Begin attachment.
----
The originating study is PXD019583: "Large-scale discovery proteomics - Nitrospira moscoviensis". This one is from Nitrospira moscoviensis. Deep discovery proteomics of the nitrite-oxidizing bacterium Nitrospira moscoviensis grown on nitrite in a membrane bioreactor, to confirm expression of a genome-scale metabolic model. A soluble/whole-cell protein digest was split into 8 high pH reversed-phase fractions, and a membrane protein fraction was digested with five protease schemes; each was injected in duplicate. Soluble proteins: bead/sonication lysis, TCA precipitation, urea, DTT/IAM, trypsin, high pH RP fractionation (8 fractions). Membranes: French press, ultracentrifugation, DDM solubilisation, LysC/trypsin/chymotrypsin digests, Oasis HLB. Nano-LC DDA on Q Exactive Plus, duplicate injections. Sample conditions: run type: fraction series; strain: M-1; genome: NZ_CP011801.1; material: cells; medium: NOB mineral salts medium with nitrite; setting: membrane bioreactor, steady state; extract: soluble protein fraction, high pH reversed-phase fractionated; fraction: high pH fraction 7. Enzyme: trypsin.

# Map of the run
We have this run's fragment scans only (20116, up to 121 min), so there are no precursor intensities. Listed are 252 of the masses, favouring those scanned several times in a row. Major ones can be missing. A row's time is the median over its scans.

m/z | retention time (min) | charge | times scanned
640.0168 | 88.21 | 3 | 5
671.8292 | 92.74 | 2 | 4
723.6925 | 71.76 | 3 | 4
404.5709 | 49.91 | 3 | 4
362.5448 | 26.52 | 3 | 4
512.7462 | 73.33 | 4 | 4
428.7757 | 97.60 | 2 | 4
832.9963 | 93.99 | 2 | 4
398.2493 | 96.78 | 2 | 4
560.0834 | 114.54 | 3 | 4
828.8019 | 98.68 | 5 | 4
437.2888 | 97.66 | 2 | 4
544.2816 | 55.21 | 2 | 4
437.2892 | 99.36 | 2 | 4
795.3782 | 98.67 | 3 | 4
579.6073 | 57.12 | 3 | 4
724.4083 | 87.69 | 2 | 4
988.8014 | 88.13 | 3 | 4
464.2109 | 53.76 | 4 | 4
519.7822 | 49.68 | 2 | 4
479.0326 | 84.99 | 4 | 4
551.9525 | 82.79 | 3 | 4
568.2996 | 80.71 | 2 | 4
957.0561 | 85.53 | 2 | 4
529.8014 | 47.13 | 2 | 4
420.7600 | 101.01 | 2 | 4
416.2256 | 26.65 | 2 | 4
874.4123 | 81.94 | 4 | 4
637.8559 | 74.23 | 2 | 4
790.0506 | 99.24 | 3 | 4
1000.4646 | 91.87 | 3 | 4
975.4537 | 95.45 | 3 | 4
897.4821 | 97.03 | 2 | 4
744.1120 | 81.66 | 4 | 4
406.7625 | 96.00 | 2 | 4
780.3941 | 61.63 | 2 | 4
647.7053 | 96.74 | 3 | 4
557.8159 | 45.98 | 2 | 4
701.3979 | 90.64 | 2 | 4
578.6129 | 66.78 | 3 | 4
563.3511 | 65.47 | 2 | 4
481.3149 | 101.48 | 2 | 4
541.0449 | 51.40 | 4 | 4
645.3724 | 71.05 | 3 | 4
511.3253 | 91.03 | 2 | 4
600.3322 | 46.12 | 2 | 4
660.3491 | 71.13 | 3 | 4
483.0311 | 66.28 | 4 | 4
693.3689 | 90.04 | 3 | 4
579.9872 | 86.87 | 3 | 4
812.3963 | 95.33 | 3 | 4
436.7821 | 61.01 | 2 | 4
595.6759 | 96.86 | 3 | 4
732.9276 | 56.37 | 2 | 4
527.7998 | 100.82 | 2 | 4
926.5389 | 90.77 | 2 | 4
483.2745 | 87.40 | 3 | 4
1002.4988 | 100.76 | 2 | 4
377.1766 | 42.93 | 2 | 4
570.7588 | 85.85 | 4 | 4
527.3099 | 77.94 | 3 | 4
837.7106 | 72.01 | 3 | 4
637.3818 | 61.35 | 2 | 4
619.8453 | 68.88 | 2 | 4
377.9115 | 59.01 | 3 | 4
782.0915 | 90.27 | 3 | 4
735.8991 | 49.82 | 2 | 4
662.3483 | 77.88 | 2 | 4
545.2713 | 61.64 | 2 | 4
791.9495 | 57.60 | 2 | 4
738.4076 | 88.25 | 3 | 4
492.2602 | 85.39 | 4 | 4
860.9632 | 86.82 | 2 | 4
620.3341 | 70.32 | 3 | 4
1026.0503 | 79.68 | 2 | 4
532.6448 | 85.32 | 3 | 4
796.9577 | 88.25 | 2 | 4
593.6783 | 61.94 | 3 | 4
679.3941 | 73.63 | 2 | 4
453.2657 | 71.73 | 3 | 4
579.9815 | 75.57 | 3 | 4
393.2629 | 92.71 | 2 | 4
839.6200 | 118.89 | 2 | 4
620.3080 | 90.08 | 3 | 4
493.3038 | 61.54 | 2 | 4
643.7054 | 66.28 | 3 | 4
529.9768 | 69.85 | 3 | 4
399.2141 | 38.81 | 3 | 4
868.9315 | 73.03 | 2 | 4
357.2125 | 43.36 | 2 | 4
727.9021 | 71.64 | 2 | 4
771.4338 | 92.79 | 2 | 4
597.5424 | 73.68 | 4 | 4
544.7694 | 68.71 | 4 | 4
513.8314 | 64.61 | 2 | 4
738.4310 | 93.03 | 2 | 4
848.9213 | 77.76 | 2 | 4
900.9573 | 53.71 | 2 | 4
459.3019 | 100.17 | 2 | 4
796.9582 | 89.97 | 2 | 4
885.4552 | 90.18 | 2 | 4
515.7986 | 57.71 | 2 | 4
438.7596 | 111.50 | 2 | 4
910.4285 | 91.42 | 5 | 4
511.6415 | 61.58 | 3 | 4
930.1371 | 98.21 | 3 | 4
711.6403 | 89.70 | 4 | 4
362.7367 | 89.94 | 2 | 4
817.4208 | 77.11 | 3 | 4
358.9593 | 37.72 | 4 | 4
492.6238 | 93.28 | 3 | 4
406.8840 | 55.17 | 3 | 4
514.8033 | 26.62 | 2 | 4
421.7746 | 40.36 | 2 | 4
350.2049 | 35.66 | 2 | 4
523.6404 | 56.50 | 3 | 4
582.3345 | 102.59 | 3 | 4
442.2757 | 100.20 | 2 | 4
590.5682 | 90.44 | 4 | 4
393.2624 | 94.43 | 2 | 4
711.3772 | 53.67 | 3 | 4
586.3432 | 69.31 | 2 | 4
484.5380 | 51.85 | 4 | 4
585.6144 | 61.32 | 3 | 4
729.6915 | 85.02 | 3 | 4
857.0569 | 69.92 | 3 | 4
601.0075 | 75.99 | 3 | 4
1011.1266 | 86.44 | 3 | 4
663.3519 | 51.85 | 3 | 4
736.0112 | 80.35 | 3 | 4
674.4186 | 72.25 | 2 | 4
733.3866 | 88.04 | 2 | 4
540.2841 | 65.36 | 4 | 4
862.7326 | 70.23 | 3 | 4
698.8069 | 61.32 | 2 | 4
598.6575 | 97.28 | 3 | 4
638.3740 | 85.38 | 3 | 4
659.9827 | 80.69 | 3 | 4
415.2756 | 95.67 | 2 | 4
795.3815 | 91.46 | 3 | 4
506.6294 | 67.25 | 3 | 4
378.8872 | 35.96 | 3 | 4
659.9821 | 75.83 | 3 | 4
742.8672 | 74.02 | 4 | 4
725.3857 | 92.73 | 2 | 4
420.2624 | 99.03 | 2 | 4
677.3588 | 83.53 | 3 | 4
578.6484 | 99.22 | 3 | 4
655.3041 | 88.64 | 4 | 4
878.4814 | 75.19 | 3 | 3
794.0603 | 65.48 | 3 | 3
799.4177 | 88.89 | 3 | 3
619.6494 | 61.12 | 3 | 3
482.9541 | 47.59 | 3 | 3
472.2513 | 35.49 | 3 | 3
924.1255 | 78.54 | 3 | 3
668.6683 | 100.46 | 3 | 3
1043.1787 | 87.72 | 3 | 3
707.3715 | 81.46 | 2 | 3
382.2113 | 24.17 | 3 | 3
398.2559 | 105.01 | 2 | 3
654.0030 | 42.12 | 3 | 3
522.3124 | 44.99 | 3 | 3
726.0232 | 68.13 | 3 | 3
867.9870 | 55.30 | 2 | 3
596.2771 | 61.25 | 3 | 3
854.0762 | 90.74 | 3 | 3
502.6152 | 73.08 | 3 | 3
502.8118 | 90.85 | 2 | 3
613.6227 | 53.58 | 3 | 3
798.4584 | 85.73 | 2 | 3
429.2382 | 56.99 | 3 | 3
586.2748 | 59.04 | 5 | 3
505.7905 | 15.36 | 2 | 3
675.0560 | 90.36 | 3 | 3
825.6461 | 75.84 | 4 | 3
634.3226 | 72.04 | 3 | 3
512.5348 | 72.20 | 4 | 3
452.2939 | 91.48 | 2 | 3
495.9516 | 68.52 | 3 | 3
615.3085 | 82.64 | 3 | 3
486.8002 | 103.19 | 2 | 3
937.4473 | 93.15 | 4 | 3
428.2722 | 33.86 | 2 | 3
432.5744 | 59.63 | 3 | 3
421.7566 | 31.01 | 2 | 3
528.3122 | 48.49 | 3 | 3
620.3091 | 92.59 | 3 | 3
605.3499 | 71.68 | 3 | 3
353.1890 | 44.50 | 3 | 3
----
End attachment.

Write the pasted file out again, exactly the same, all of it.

The originating study is PXD019583: "Large-scale discovery proteomics - Nitrospira moscoviensis". This one is from Nitrospira moscoviensis. Deep discovery proteomics of the nitrite-oxidizing bacterium Nitrospira moscoviensis grown on nitrite in a membrane bioreactor, to confirm expression of a genome-scale metabolic model. A soluble/whole-cell protein digest was split into 8 high pH reversed-phase fractions, and a membrane protein fraction was digested with five protease schemes; each was injected in duplicate. Soluble proteins: bead/sonication lysis, TCA precipitation, urea, DTT/IAM, trypsin, high pH RP fractionation (8 fractions). Membranes: French press, ultracentrifugation, DDM solubilisation, LysC/trypsin/chymotrypsin digests, Oasis HLB. Nano-LC DDA on Q Exactive Plus, duplicate injections. Sample conditions: run type: fraction series; strain: M-1; genome: NZ_CP011801.1; material: cells; medium: NOB mineral salts medium with nitrite; setting: membrane bioreactor, steady state; extract: soluble protein fraction, high pH reversed-phase fractionated; fraction: high pH fraction 7. Enzyme: trypsin.

# Map of the run
We have this run's fragment scans only (20116, up to 121 min), so there are no precursor intensities. Listed are 252 of the masses, favouring those scanned several times in a row. Major ones can be missing. A row's time is the median over its scans.

m/z | retention time (min) | charge | times scanned
640.0168 | 88.21 | 3 | 5
671.8292 | 92.74 | 2 | 4
723.6925 | 71.76 | 3 | 4
404.5709 | 49.91 | 3 | 4
362.5448 | 26.52 | 3 | 4
512.7462 | 73.33 | 4 | 4
428.7757 | 97.60 | 2 | 4
832.9963 | 93.99 | 2 | 4
398.2493 | 96.78 | 2 | 4
560.0834 | 114.54 | 3 | 4
828.8019 | 98.68 | 5 | 4
437.2888 | 97.66 | 2 | 4
544.2816 | 55.21 | 2 | 4
437.2892 | 99.36 | 2 | 4
795.3782 | 98.67 | 3 | 4
579.6073 | 57.12 | 3 | 4
724.4083 | 87.69 | 2 | 4
988.8014 | 88.13 | 3 | 4
464.2109 | 53.76 | 4 | 4
519.7822 | 49.68 | 2 | 4
479.0326 | 84.99 | 4 | 4
551.9525 | 82.79 | 3 | 4
568.2996 | 80.71 | 2 | 4
957.0561 | 85.53 | 2 | 4
529.8014 | 47.13 | 2 | 4
420.7600 | 101.01 | 2 | 4
416.2256 | 26.65 | 2 | 4
874.4123 | 81.94 | 4 | 4
637.8559 | 74.23 | 2 | 4
790.0506 | 99.24 | 3 | 4
1000.4646 | 91.87 | 3 | 4
975.4537 | 95.45 | 3 | 4
897.4821 | 97.03 | 2 | 4
744.1120 | 81.66 | 4 | 4
406.7625 | 96.00 | 2 | 4
780.3941 | 61.63 | 2 | 4
647.7053 | 96.74 | 3 | 4
557.8159 | 45.98 | 2 | 4
701.3979 | 90.64 | 2 | 4
578.6129 | 66.78 | 3 | 4
563.3511 | 65.47 | 2 | 4
481.3149 | 101.48 | 2 | 4
541.0449 | 51.40 | 4 | 4
645.3724 | 71.05 | 3 | 4
511.3253 | 91.03 | 2 | 4
600.3322 | 46.12 | 2 | 4
660.3491 | 71.13 | 3 | 4
483.0311 | 66.28 | 4 | 4
693.3689 | 90.04 | 3 | 4
579.9872 | 86.87 | 3 | 4
812.3963 | 95.33 | 3 | 4
436.7821 | 61.01 | 2 | 4
595.6759 | 96.86 | 3 | 4
732.9276 | 56.37 | 2 | 4
527.7998 | 100.82 | 2 | 4
926.5389 | 90.77 | 2 | 4
483.2745 | 87.40 | 3 | 4
1002.4988 | 100.76 | 2 | 4
377.1766 | 42.93 | 2 | 4
570.7588 | 85.85 | 4 | 4
527.3099 | 77.94 | 3 | 4
837.7106 | 72.01 | 3 | 4
637.3818 | 61.35 | 2 | 4
619.8453 | 68.88 | 2 | 4
377.9115 | 59.01 | 3 | 4
782.0915 | 90.27 | 3 | 4
735.8991 | 49.82 | 2 | 4
662.3483 | 77.88 | 2 | 4
545.2713 | 61.64 | 2 | 4
791.9495 | 57.60 | 2 | 4
738.4076 | 88.25 | 3 | 4
492.2602 | 85.39 | 4 | 4
860.9632 | 86.82 | 2 | 4
620.3341 | 70.32 | 3 | 4
1026.0503 | 79.68 | 2 | 4
532.6448 | 85.32 | 3 | 4
796.9577 | 88.25 | 2 | 4
593.6783 | 61.94 | 3 | 4
679.3941 | 73.63 | 2 | 4
453.2657 | 71.73 | 3 | 4
579.9815 | 75.57 | 3 | 4
393.2629 | 92.71 | 2 | 4
839.6200 | 118.89 | 2 | 4
620.3080 | 90.08 | 3 | 4
493.3038 | 61.54 | 2 | 4
643.7054 | 66.28 | 3 | 4
529.9768 | 69.85 | 3 | 4
399.2141 | 38.81 | 3 | 4
868.9315 | 73.03 | 2 | 4
357.2125 | 43.36 | 2 | 4
727.9021 | 71.64 | 2 | 4
771.4338 | 92.79 | 2 | 4
597.5424 | 73.68 | 4 | 4
544.7694 | 68.71 | 4 | 4
513.8314 | 64.61 | 2 | 4
738.4310 | 93.03 | 2 | 4
848.9213 | 77.76 | 2 | 4
900.9573 | 53.71 | 2 | 4
459.3019 | 100.17 | 2 | 4
796.9582 | 89.97 | 2 | 4
885.4552 | 90.18 | 2 | 4
515.7986 | 57.71 | 2 | 4
438.7596 | 111.50 | 2 | 4
910.4285 | 91.42 | 5 | 4
511.6415 | 61.58 | 3 | 4
930.1371 | 98.21 | 3 | 4
711.6403 | 89.70 | 4 | 4
362.7367 | 89.94 | 2 | 4
817.4208 | 77.11 | 3 | 4
358.9593 | 37.72 | 4 | 4
492.6238 | 93.28 | 3 | 4
406.8840 | 55.17 | 3 | 4
514.8033 | 26.62 | 2 | 4
421.7746 | 40.36 | 2 | 4
350.2049 | 35.66 | 2 | 4
523.6404 | 56.50 | 3 | 4
582.3345 | 102.59 | 3 | 4
442.2757 | 100.20 | 2 | 4
590.5682 | 90.44 | 4 | 4
393.2624 | 94.43 | 2 | 4
711.3772 | 53.67 | 3 | 4
586.3432 | 69.31 | 2 | 4
484.5380 | 51.85 | 4 | 4
585.6144 | 61.32 | 3 | 4
729.6915 | 85.02 | 3 | 4
857.0569 | 69.92 | 3 | 4
601.0075 | 75.99 | 3 | 4
1011.1266 | 86.44 | 3 | 4
663.3519 | 51.85 | 3 | 4
736.0112 | 80.35 | 3 | 4
674.4186 | 72.25 | 2 | 4
733.3866 | 88.04 | 2 | 4
540.2841 | 65.36 | 4 | 4
862.7326 | 70.23 | 3 | 4
698.8069 | 61.32 | 2 | 4
598.6575 | 97.28 | 3 | 4
638.3740 | 85.38 | 3 | 4
659.9827 | 80.69 | 3 | 4
415.2756 | 95.67 | 2 | 4
795.3815 | 91.46 | 3 | 4
506.6294 | 67.25 | 3 | 4
378.8872 | 35.96 | 3 | 4
659.9821 | 75.83 | 3 | 4
742.8672 | 74.02 | 4 | 4
725.3857 | 92.73 | 2 | 4
420.2624 | 99.03 | 2 | 4
677.3588 | 83.53 | 3 | 4
578.6484 | 99.22 | 3 | 4
655.3041 | 88.64 | 4 | 4
878.4814 | 75.19 | 3 | 3
794.0603 | 65.48 | 3 | 3
799.4177 | 88.89 | 3 | 3
619.6494 | 61.12 | 3 | 3
482.9541 | 47.59 | 3 | 3
472.2513 | 35.49 | 3 | 3
924.1255 | 78.54 | 3 | 3
668.6683 | 100.46 | 3 | 3
1043.1787 | 87.72 | 3 | 3
707.3715 | 81.46 | 2 | 3
382.2113 | 24.17 | 3 | 3
398.2559 | 105.01 | 2 | 3
654.0030 | 42.12 | 3 | 3
522.3124 | 44.99 | 3 | 3
726.0232 | 68.13 | 3 | 3
867.9870 | 55.30 | 2 | 3
596.2771 | 61.25 | 3 | 3
854.0762 | 90.74 | 3 | 3
502.6152 | 73.08 | 3 | 3
502.8118 | 90.85 | 2 | 3
613.6227 | 53.58 | 3 | 3
798.4584 | 85.73 | 2 | 3
429.2382 | 56.99 | 3 | 3
586.2748 | 59.04 | 5 | 3
505.7905 | 15.36 | 2 | 3
675.0560 | 90.36 | 3 | 3
825.6461 | 75.84 | 4 | 3
634.3226 | 72.04 | 3 | 3
512.5348 | 72.20 | 4 | 3
452.2939 | 91.48 | 2 | 3
495.9516 | 68.52 | 3 | 3
615.3085 | 82.64 | 3 | 3
486.8002 | 103.19 | 2 | 3
937.4473 | 93.15 | 4 | 3
428.2722 | 33.86 | 2 | 3
432.5744 | 59.63 | 3 | 3
421.7566 | 31.01 | 2 | 3
528.3122 | 48.49 | 3 | 3
620.3091 | 92.59 | 3 | 3
605.3499 | 71.68 | 3 | 3
353.1890 | 44.50 | 3 | 3